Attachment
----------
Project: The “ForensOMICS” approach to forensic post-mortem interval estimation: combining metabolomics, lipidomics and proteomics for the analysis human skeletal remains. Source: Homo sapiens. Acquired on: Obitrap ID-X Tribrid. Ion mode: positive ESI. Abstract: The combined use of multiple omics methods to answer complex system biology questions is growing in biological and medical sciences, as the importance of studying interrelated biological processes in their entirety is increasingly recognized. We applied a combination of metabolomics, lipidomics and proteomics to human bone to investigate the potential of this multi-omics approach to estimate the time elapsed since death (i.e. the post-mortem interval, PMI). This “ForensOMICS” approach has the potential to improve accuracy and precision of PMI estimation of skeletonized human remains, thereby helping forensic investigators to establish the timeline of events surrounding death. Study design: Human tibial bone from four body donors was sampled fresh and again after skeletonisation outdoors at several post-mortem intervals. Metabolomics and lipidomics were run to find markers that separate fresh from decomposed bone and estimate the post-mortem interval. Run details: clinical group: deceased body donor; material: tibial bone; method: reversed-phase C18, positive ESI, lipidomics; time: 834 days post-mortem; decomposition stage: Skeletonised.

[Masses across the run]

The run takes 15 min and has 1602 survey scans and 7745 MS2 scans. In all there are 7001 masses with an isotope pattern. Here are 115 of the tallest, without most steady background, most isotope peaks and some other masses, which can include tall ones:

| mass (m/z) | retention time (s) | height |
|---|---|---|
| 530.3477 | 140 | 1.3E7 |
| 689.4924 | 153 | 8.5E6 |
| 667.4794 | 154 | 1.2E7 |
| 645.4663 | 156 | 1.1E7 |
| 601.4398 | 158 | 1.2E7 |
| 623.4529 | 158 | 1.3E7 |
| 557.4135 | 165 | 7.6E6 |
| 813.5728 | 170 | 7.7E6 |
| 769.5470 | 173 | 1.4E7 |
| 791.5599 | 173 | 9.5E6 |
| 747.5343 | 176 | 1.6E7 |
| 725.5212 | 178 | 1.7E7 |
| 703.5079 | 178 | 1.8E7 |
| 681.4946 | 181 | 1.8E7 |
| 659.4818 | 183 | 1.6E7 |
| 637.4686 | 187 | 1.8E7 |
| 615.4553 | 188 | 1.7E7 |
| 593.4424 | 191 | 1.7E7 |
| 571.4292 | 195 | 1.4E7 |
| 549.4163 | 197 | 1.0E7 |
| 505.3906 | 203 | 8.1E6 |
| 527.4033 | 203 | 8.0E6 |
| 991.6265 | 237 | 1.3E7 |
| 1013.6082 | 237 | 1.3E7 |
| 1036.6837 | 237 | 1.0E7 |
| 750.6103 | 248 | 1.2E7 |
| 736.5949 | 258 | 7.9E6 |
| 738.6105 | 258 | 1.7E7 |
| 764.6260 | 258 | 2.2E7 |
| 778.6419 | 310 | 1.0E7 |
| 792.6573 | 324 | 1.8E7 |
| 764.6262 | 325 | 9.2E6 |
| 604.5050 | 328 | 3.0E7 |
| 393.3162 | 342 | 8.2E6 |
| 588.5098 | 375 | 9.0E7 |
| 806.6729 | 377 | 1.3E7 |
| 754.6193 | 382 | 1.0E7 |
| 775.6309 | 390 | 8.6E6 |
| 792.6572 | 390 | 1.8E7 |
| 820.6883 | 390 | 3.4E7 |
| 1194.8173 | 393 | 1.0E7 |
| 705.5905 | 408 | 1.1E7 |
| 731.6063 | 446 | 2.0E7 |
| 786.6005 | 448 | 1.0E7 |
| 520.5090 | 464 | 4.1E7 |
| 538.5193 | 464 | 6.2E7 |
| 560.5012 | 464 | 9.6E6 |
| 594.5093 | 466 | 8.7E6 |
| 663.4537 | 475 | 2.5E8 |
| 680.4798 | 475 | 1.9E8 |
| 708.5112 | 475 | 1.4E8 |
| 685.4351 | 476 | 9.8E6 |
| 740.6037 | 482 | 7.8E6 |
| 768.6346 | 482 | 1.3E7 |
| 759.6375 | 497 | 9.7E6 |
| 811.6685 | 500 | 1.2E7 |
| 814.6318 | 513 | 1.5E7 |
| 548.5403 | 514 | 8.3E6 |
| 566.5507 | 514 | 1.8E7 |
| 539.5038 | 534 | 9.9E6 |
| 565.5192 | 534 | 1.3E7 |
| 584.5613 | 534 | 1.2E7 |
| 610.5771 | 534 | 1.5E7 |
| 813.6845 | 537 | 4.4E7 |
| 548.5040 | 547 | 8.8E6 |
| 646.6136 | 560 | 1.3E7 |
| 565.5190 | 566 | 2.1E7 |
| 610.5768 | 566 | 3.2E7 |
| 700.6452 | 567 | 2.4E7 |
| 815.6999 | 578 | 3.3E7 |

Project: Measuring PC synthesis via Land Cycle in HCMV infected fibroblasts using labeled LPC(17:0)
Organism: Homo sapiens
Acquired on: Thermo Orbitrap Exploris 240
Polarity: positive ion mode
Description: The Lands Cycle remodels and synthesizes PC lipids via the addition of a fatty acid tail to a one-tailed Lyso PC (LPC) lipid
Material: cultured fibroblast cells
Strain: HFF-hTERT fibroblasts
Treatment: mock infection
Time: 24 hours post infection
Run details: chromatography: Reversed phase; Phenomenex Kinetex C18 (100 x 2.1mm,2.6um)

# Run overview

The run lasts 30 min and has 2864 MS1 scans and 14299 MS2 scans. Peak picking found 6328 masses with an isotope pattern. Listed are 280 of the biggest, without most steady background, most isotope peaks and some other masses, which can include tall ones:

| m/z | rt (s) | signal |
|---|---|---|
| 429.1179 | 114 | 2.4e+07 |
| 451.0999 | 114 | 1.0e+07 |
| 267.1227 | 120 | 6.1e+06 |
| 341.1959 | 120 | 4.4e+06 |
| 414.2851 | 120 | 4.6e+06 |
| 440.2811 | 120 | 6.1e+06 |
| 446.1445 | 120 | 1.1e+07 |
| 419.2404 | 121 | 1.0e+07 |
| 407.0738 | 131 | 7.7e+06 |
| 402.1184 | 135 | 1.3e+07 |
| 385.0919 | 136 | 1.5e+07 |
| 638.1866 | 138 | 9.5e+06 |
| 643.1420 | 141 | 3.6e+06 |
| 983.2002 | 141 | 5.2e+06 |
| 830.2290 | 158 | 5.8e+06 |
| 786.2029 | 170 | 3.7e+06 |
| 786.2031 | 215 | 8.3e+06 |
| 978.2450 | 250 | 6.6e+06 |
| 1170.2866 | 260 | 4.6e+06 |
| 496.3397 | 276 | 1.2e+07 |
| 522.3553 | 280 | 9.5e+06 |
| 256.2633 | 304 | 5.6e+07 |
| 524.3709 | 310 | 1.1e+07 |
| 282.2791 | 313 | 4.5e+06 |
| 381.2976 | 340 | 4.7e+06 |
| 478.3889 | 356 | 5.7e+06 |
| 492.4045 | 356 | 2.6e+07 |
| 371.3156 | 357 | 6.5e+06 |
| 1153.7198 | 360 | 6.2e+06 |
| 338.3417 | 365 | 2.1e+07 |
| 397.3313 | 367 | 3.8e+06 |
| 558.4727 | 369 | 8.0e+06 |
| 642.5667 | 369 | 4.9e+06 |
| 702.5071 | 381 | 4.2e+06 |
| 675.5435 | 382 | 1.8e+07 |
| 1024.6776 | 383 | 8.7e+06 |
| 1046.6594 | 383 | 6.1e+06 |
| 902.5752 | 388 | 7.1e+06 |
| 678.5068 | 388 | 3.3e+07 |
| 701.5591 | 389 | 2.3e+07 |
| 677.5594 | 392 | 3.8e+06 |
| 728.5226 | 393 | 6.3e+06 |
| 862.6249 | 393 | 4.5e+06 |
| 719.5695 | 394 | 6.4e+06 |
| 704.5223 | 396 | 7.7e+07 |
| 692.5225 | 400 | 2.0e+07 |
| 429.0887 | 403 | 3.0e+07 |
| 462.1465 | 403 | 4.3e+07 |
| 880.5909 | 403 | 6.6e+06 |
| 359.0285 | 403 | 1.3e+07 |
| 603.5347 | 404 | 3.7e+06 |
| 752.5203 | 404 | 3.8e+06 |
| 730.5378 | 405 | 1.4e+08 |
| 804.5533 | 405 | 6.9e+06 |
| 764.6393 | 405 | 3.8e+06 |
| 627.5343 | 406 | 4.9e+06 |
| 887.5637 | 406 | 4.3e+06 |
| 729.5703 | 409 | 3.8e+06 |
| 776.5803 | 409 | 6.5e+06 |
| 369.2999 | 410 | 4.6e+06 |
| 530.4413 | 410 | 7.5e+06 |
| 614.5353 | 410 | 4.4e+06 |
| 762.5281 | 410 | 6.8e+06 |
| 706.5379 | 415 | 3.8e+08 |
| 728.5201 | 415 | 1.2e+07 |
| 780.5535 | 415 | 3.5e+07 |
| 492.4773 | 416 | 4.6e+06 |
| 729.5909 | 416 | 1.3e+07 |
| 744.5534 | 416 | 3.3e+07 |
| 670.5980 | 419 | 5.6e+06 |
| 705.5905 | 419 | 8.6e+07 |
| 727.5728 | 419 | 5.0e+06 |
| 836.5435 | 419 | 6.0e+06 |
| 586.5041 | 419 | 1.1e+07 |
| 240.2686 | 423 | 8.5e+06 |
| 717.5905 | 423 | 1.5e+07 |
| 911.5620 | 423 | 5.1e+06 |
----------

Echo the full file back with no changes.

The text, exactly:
Project: The “ForensOMICS” approach to forensic post-mortem interval estimation: combining metabolomics, lipidomics and proteomics for the analysis human skeletal remains. Source: Homo sapiens. Acquired on: Obitrap ID-X Tribrid. Ion mode: positive ESI. Abstract: The combined use of multiple omics methods to answer complex system biology questions is growing in biological and medical sciences, as the importance of studying interrelated biological processes in their entirety is increasingly recognized. We applied a combination of metabolomics, lipidomics and proteomics to human bone to investigate the potential of this multi-omics approach to estimate the time elapsed since death (i.e. the post-mortem interval, PMI). This “ForensOMICS” approach has the potential to improve accuracy and precision of PMI estimation of skeletonized human remains, thereby helping forensic investigators to establish the timeline of events surrounding death. Study design: Human tibial bone from four body donors was sampled fresh and again after skeletonisation outdoors at several post-mortem intervals. Metabolomics and lipidomics were run to find markers that separate fresh from decomposed bone and estimate the post-mortem interval. Run details: clinical group: deceased body donor; material: tibial bone; method: reversed-phase C18, positive ESI, lipidomics; time: 834 days post-mortem; decomposition stage: Skeletonised.

[Masses across the run]

The run takes 15 min and has 1602 survey scans and 7745 MS2 scans. In all there are 7001 masses with an isotope pattern. Here are 115 of the tallest, without most steady background, most isotope peaks and some other masses, which can include tall ones:

| mass (m/z) | retention time (s) | height |
|---|---|---|
| 530.3477 | 140 | 1.3E7 |
| 689.4924 | 153 | 8.5E6 |
| 667.4794 | 154 | 1.2E7 |
| 645.4663 | 156 | 1.1E7 |
| 601.4398 | 158 | 1.2E7 |
| 623.4529 | 158 | 1.3E7 |
| 557.4135 | 165 | 7.6E6 |
| 813.5728 | 170 | 7.7E6 |
| 769.5470 | 173 | 1.4E7 |
| 791.5599 | 173 | 9.5E6 |
| 747.5343 | 176 | 1.6E7 |
| 725.5212 | 178 | 1.7E7 |
| 703.5079 | 178 | 1.8E7 |
| 681.4946 | 181 | 1.8E7 |
| 659.4818 | 183 | 1.6E7 |
| 637.4686 | 187 | 1.8E7 |
| 615.4553 | 188 | 1.7E7 |
| 593.4424 | 191 | 1.7E7 |
| 571.4292 | 195 | 1.4E7 |
| 549.4163 | 197 | 1.0E7 |
| 505.3906 | 203 | 8.1E6 |
| 527.4033 | 203 | 8.0E6 |
| 991.6265 | 237 | 1.3E7 |
| 1013.6082 | 237 | 1.3E7 |
| 1036.6837 | 237 | 1.0E7 |
| 750.6103 | 248 | 1.2E7 |
| 736.5949 | 258 | 7.9E6 |
| 738.6105 | 258 | 1.7E7 |
| 764.6260 | 258 | 2.2E7 |
| 778.6419 | 310 | 1.0E7 |
| 792.6573 | 324 | 1.8E7 |
| 764.6262 | 325 | 9.2E6 |
| 604.5050 | 328 | 3.0E7 |
| 393.3162 | 342 | 8.2E6 |
| 588.5098 | 375 | 9.0E7 |
| 806.6729 | 377 | 1.3E7 |
| 754.6193 | 382 | 1.0E7 |
| 775.6309 | 390 | 8.6E6 |
| 792.6572 | 390 | 1.8E7 |
| 820.6883 | 390 | 3.4E7 |
| 1194.8173 | 393 | 1.0E7 |
| 705.5905 | 408 | 1.1E7 |
| 731.6063 | 446 | 2.0E7 |
| 786.6005 | 448 | 1.0E7 |
| 520.5090 | 464 | 4.1E7 |
| 538.5193 | 464 | 6.2E7 |
| 560.5012 | 464 | 9.6E6 |
| 594.5093 | 466 | 8.7E6 |
| 663.4537 | 475 | 2.5E8 |
| 680.4798 | 475 | 1.9E8 |
| 708.5112 | 475 | 1.4E8 |
| 685.4351 | 476 | 9.8E6 |
| 740.6037 | 482 | 7.8E6 |
| 768.6346 | 482 | 1.3E7 |
| 759.6375 | 497 | 9.7E6 |
| 811.6685 | 500 | 1.2E7 |
| 814.6318 | 513 | 1.5E7 |
| 548.5403 | 514 | 8.3E6 |
| 566.5507 | 514 | 1.8E7 |
| 539.5038 | 534 | 9.9E6 |
| 565.5192 | 534 | 1.3E7 |
| 584.5613 | 534 | 1.2E7 |
| 610.5771 | 534 | 1.5E7 |
| 813.6845 | 537 | 4.4E7 |
| 548.5040 | 547 | 8.8E6 |
| 646.6136 | 560 | 1.3E7 |
| 565.5190 | 566 | 2.1E7 |
| 610.5768 | 566 | 3.2E7 |
| 700.6452 | 567 | 2.4E7 |
| 815.6999 | 578 | 3.3E7 |

Project: Measuring PC synthesis via Land Cycle in HCMV infected fibroblasts using labeled LPC(17:0)
Organism: Homo sapiens
Acquired on: Thermo Orbitrap Exploris 240
Polarity: positive ion mode
Description: The Lands Cycle remodels and synthesizes PC lipids via the addition of a fatty acid tail to a one-tailed Lyso PC (LPC) lipid
Material: cultured fibroblast cells
Strain: HFF-hTERT fibroblasts
Treatment: mock infection
Time: 24 hours post infection
Run details: chromatography: Reversed phase; Phenomenex Kinetex C18 (100 x 2.1mm,2.6um)

# Run overview

The run lasts 30 min and has 2864 MS1 scans and 14299 MS2 scans. Peak picking found 6328 masses with an isotope pattern. Listed are 280 of the biggest, without most steady background, most isotope peaks and some other masses, which can include tall ones:

| m/z | rt (s) | signal |
|---|---|---|
| 429.1179 | 114 | 2.4e+07 |
| 451.0999 | 114 | 1.0e+07 |
| 267.1227 | 120 | 6.1e+06 |
| 341.1959 | 120 | 4.4e+06 |
| 414.2851 | 120 | 4.6e+06 |
| 440.2811 | 120 | 6.1e+06 |
| 446.1445 | 120 | 1.1e+07 |
| 419.2404 | 121 | 1.0e+07 |
| 407.0738 | 131 | 7.7e+06 |
| 402.1184 | 135 | 1.3e+07 |
| 385.0919 | 136 | 1.5e+07 |
| 638.1866 | 138 | 9.5e+06 |
| 643.1420 | 141 | 3.6e+06 |
| 983.2002 | 141 | 5.2e+06 |
| 830.2290 | 158 | 5.8e+06 |
| 786.2029 | 170 | 3.7e+06 |
| 786.2031 | 215 | 8.3e+06 |
| 978.2450 | 250 | 6.6e+06 |
| 1170.2866 | 260 | 4.6e+06 |
| 496.3397 | 276 | 1.2e+07 |
| 522.3553 | 280 | 9.5e+06 |
| 256.2633 | 304 | 5.6e+07 |
| 524.3709 | 310 | 1.1e+07 |
| 282.2791 | 313 | 4.5e+06 |
| 381.2976 | 340 | 4.7e+06 |
| 478.3889 | 356 | 5.7e+06 |
| 492.4045 | 356 | 2.6e+07 |
| 371.3156 | 357 | 6.5e+06 |
| 1153.7198 | 360 | 6.2e+06 |
| 338.3417 | 365 | 2.1e+07 |
| 397.3313 | 367 | 3.8e+06 |
| 558.4727 | 369 | 8.0e+06 |
| 642.5667 | 369 | 4.9e+06 |
| 702.5071 | 381 | 4.2e+06 |
| 675.5435 | 382 | 1.8e+07 |
| 1024.6776 | 383 | 8.7e+06 |
| 1046.6594 | 383 | 6.1e+06 |
| 902.5752 | 388 | 7.1e+06 |
| 678.5068 | 388 | 3.3e+07 |
| 701.5591 | 389 | 2.3e+07 |
| 677.5594 | 392 | 3.8e+06 |
| 728.5226 | 393 | 6.3e+06 |
| 862.6249 | 393 | 4.5e+06 |
| 719.5695 | 394 | 6.4e+06 |
| 704.5223 | 396 | 7.7e+07 |
| 692.5225 | 400 | 2.0e+07 |
| 429.0887 | 403 | 3.0e+07 |
| 462.1465 | 403 | 4.3e+07 |
| 880.5909 | 403 | 6.6e+06 |
| 359.0285 | 403 | 1.3e+07 |
| 603.5347 | 404 | 3.7e+06 |
| 752.5203 | 404 | 3.8e+06 |
| 730.5378 | 405 | 1.4e+08 |
| 804.5533 | 405 | 6.9e+06 |
| 764.6393 | 405 | 3.8e+06 |
| 627.5343 | 406 | 4.9e+06 |
| 887.5637 | 406 | 4.3e+06 |
| 729.5703 | 409 | 3.8e+06 |
| 776.5803 | 409 | 6.5e+06 |
| 369.2999 | 410 | 4.6e+06 |
| 530.4413 | 410 | 7.5e+06 |
| 614.5353 | 410 | 4.4e+06 |
| 762.5281 | 410 | 6.8e+06 |
| 706.5379 | 415 | 3.8e+08 |
| 728.5201 | 415 | 1.2e+07 |
| 780.5535 | 415 | 3.5e+07 |
| 492.4773 | 416 | 4.6e+06 |
| 729.5909 | 416 | 1.3e+07 |
| 744.5534 | 416 | 3.3e+07 |
| 670.5980 | 419 | 5.6e+06 |
| 705.5905 | 419 | 8.6e+07 |
| 727.5728 | 419 | 5.0e+06 |
| 836.5435 | 419 | 6.0e+06 |
| 586.5041 | 419 | 1.1e+07 |
| 240.2686 | 423 | 8.5e+06 |
| 717.5905 | 423 | 1.5e+07 |
| 911.5620 | 423 | 5.1e+06 |